Cyber cover will become a must buy for all businesses, one global head has said, with brokers set to play a “huge” role in the development of the product.
Inga Beale, CEO of Lloyd’s,
told Insurance Business
that cyber insurance will become a must-have for all manner of businesses as the risk landscape continues to shift.
“I think cyber insurance is going to be one of those must-buys because there are only two types of businesses: businesses that know they have been hacked and businesses that don’t know that they have been hacked,” Beale said.
“The use of technology means that the risk of cyber attack is going to be one of the key risks that all businesses face and really they are going to be buying insurance to protect themselves against it like they do the other perils.
“I do believe cyber insurance is going to be a standard product offering before too long and I think the insurance industry, certainly from a Lloyd’s perspective, is keeping up.”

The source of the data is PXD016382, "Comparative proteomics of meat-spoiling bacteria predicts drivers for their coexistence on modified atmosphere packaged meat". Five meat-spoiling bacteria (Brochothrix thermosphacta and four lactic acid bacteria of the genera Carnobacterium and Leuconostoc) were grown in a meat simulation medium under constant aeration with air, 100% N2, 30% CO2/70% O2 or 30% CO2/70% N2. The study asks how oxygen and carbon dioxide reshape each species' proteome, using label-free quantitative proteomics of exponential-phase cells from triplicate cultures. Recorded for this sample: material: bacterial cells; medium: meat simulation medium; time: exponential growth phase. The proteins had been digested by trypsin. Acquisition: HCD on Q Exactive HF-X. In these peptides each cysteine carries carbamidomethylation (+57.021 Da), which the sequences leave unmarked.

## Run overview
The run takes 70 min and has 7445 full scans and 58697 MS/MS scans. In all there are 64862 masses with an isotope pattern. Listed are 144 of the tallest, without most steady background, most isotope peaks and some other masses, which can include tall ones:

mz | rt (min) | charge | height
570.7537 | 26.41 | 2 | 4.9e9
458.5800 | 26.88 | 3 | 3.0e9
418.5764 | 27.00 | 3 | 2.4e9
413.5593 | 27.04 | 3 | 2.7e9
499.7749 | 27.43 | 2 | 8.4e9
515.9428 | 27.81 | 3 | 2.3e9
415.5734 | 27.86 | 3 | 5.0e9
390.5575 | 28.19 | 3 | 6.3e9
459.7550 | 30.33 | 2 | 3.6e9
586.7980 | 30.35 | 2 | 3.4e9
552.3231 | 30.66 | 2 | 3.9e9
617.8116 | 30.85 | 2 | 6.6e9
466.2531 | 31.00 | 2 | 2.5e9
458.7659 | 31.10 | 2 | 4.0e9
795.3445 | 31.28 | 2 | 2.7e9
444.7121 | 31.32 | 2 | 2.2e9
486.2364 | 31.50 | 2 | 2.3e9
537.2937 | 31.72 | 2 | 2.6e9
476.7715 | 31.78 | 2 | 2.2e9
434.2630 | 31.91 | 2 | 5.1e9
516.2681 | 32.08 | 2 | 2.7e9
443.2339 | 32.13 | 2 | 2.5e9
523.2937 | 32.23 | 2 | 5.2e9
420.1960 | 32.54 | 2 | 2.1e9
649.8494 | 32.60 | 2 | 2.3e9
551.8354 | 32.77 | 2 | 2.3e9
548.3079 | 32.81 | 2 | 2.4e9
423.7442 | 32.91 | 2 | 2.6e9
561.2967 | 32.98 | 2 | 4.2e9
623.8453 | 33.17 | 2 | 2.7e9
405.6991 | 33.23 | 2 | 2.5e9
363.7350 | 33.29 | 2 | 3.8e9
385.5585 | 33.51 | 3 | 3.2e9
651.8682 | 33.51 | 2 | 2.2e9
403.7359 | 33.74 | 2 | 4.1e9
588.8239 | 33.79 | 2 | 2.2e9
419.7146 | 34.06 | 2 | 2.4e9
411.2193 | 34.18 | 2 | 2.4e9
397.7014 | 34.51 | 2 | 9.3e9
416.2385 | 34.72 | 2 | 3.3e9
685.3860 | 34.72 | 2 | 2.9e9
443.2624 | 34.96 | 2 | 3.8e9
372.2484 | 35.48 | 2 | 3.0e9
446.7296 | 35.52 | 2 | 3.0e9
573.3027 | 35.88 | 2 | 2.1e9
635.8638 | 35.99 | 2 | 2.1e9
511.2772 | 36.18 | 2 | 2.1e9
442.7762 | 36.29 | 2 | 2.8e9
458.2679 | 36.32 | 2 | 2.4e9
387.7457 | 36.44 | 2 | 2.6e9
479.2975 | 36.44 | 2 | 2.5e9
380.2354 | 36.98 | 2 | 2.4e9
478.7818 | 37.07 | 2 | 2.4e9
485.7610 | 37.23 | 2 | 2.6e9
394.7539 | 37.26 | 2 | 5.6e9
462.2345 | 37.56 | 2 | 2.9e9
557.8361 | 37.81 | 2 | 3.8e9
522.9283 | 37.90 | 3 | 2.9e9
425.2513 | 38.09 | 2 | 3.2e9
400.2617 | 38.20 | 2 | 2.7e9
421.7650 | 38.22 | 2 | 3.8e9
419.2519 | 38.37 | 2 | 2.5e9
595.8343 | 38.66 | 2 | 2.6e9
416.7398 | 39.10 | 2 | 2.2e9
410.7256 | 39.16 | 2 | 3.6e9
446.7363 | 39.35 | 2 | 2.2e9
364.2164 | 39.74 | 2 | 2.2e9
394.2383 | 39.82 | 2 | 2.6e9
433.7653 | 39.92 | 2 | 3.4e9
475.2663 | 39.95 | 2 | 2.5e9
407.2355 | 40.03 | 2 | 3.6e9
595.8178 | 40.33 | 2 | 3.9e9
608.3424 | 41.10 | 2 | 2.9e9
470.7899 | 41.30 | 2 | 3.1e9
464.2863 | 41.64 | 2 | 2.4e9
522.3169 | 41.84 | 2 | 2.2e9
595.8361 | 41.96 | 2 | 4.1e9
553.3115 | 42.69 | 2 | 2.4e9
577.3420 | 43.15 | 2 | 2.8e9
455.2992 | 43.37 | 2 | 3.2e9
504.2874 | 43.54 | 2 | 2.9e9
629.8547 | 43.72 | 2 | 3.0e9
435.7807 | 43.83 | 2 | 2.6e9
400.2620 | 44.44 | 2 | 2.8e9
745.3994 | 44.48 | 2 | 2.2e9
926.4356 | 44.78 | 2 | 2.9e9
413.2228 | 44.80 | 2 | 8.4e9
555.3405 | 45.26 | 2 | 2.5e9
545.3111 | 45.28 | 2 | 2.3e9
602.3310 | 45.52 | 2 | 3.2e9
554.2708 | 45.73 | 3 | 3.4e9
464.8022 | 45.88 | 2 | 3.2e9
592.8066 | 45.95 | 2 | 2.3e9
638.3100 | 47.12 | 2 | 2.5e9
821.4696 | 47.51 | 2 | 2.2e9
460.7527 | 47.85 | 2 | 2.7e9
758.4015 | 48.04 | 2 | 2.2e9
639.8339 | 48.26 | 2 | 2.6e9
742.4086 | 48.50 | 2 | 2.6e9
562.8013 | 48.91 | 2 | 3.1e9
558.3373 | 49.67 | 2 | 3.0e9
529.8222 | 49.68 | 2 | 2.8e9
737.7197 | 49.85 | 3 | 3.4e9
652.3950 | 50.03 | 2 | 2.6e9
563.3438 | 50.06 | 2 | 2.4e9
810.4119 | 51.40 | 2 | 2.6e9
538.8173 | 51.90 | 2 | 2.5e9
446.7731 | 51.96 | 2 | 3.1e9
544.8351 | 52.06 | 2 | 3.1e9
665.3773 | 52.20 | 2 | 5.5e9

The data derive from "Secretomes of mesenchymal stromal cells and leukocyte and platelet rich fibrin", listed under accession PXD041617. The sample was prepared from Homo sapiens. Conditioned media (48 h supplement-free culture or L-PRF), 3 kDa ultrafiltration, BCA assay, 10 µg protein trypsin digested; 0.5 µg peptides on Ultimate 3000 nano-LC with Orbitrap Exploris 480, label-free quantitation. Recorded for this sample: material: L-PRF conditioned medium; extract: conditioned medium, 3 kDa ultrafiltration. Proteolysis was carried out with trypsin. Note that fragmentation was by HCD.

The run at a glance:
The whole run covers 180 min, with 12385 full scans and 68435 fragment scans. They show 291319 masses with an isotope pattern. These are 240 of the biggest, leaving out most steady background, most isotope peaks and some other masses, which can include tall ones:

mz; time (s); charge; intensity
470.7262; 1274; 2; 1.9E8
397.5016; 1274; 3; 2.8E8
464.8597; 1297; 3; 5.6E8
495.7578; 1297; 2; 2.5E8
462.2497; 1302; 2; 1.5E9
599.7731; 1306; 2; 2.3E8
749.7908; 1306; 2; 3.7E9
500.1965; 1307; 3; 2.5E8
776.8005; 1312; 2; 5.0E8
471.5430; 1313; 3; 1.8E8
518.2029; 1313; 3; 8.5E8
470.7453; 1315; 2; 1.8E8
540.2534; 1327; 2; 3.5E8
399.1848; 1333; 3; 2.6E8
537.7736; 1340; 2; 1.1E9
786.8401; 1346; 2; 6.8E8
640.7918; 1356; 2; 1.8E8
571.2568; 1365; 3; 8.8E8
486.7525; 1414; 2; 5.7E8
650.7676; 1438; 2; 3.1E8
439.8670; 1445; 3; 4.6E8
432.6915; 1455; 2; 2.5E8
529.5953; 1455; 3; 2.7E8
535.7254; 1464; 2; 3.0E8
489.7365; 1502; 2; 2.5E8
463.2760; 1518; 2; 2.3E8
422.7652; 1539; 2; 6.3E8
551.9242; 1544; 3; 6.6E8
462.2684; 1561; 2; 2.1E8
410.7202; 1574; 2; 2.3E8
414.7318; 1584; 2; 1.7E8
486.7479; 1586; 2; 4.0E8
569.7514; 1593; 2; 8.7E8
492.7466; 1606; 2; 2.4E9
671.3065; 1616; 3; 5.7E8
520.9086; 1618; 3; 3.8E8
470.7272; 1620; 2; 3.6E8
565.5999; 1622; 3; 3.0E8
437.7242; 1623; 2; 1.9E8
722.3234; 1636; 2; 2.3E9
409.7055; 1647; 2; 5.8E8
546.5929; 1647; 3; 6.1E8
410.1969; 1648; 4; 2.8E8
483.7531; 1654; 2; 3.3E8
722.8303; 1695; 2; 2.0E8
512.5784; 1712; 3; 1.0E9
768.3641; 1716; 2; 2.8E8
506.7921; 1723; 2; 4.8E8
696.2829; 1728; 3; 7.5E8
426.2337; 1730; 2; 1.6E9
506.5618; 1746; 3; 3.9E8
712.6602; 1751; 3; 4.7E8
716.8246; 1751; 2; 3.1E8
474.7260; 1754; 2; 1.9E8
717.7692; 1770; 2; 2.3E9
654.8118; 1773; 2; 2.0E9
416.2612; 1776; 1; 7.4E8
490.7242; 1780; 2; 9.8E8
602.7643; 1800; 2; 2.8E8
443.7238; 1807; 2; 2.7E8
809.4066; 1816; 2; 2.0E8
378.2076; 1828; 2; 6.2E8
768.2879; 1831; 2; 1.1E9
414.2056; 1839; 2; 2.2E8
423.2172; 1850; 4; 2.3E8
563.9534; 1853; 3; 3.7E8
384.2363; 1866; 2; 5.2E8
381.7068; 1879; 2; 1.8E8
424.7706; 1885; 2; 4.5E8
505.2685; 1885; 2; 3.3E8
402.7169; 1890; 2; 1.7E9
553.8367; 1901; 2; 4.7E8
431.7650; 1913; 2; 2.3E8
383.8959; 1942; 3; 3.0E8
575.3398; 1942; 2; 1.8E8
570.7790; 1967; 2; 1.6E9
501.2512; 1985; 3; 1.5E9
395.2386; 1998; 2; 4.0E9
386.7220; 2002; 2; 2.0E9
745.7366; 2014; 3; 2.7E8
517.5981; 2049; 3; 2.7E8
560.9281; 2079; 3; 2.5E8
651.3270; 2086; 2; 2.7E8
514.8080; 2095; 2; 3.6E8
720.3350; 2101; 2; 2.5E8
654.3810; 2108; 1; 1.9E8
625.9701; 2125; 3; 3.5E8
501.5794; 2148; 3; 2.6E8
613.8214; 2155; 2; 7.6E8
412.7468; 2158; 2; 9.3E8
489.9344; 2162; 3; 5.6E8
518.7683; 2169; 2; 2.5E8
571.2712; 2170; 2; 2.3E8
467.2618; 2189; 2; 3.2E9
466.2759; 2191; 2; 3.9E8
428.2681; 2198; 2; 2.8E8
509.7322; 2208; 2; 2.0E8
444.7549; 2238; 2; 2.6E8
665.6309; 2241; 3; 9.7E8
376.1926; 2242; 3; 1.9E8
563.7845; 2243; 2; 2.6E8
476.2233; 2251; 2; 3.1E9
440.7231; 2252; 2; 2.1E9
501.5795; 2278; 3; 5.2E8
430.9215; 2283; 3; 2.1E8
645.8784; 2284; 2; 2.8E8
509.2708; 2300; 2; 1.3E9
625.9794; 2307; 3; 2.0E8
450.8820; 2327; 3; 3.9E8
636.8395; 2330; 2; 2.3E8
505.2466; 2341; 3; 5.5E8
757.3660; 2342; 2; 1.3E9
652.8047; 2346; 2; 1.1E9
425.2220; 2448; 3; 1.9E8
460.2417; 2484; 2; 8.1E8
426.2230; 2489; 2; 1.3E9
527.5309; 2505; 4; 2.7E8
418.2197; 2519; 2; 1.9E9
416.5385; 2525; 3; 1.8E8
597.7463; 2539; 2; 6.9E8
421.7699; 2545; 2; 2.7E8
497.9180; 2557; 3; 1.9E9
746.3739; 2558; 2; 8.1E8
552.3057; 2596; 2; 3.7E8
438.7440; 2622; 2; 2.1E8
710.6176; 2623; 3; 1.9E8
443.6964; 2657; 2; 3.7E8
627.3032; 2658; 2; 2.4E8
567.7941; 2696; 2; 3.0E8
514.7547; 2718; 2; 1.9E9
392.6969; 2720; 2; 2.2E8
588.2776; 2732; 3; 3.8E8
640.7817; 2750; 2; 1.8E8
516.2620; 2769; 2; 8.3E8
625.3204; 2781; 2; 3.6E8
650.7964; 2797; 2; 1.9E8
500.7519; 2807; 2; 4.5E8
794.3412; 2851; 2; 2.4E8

A joint Lloyd’s and Cambridge University study has found that Sydney's GDP ranks 12th in the world in terms of risk of cyber attacks, whilst cities across Australia could see a US$16bn economic hit. The Lloyd’s City Risk Index 2015-2025
found that global GDP at risk from cyber attack stands at US$294 billion.
In Australia, Lloyd’s has seen the amount of cyber insurance being purchased increase 168-fold in the last two years, Beale said, as the risk becomes more of a concern for businesses.
Beale stressed that mandatory breach legislation has been a key driver for the growth of cyber insurance in other parts of the world, and with all signs pointing to a similar outcome in Australia, the cyber insurance market is set to grow further.
“Businesses aren’t necessarily still being complacent but I don’t think that it is necessarily at the right level in the boardroom yet,” Beale continued.
“What we have seen elsewhere in the world is as soon as you’ve got some regulation out there, a requirement for businesses to report breaches when there is a loss of personal data, that is one of the key drivers for elevating the risk up to the boardroom.”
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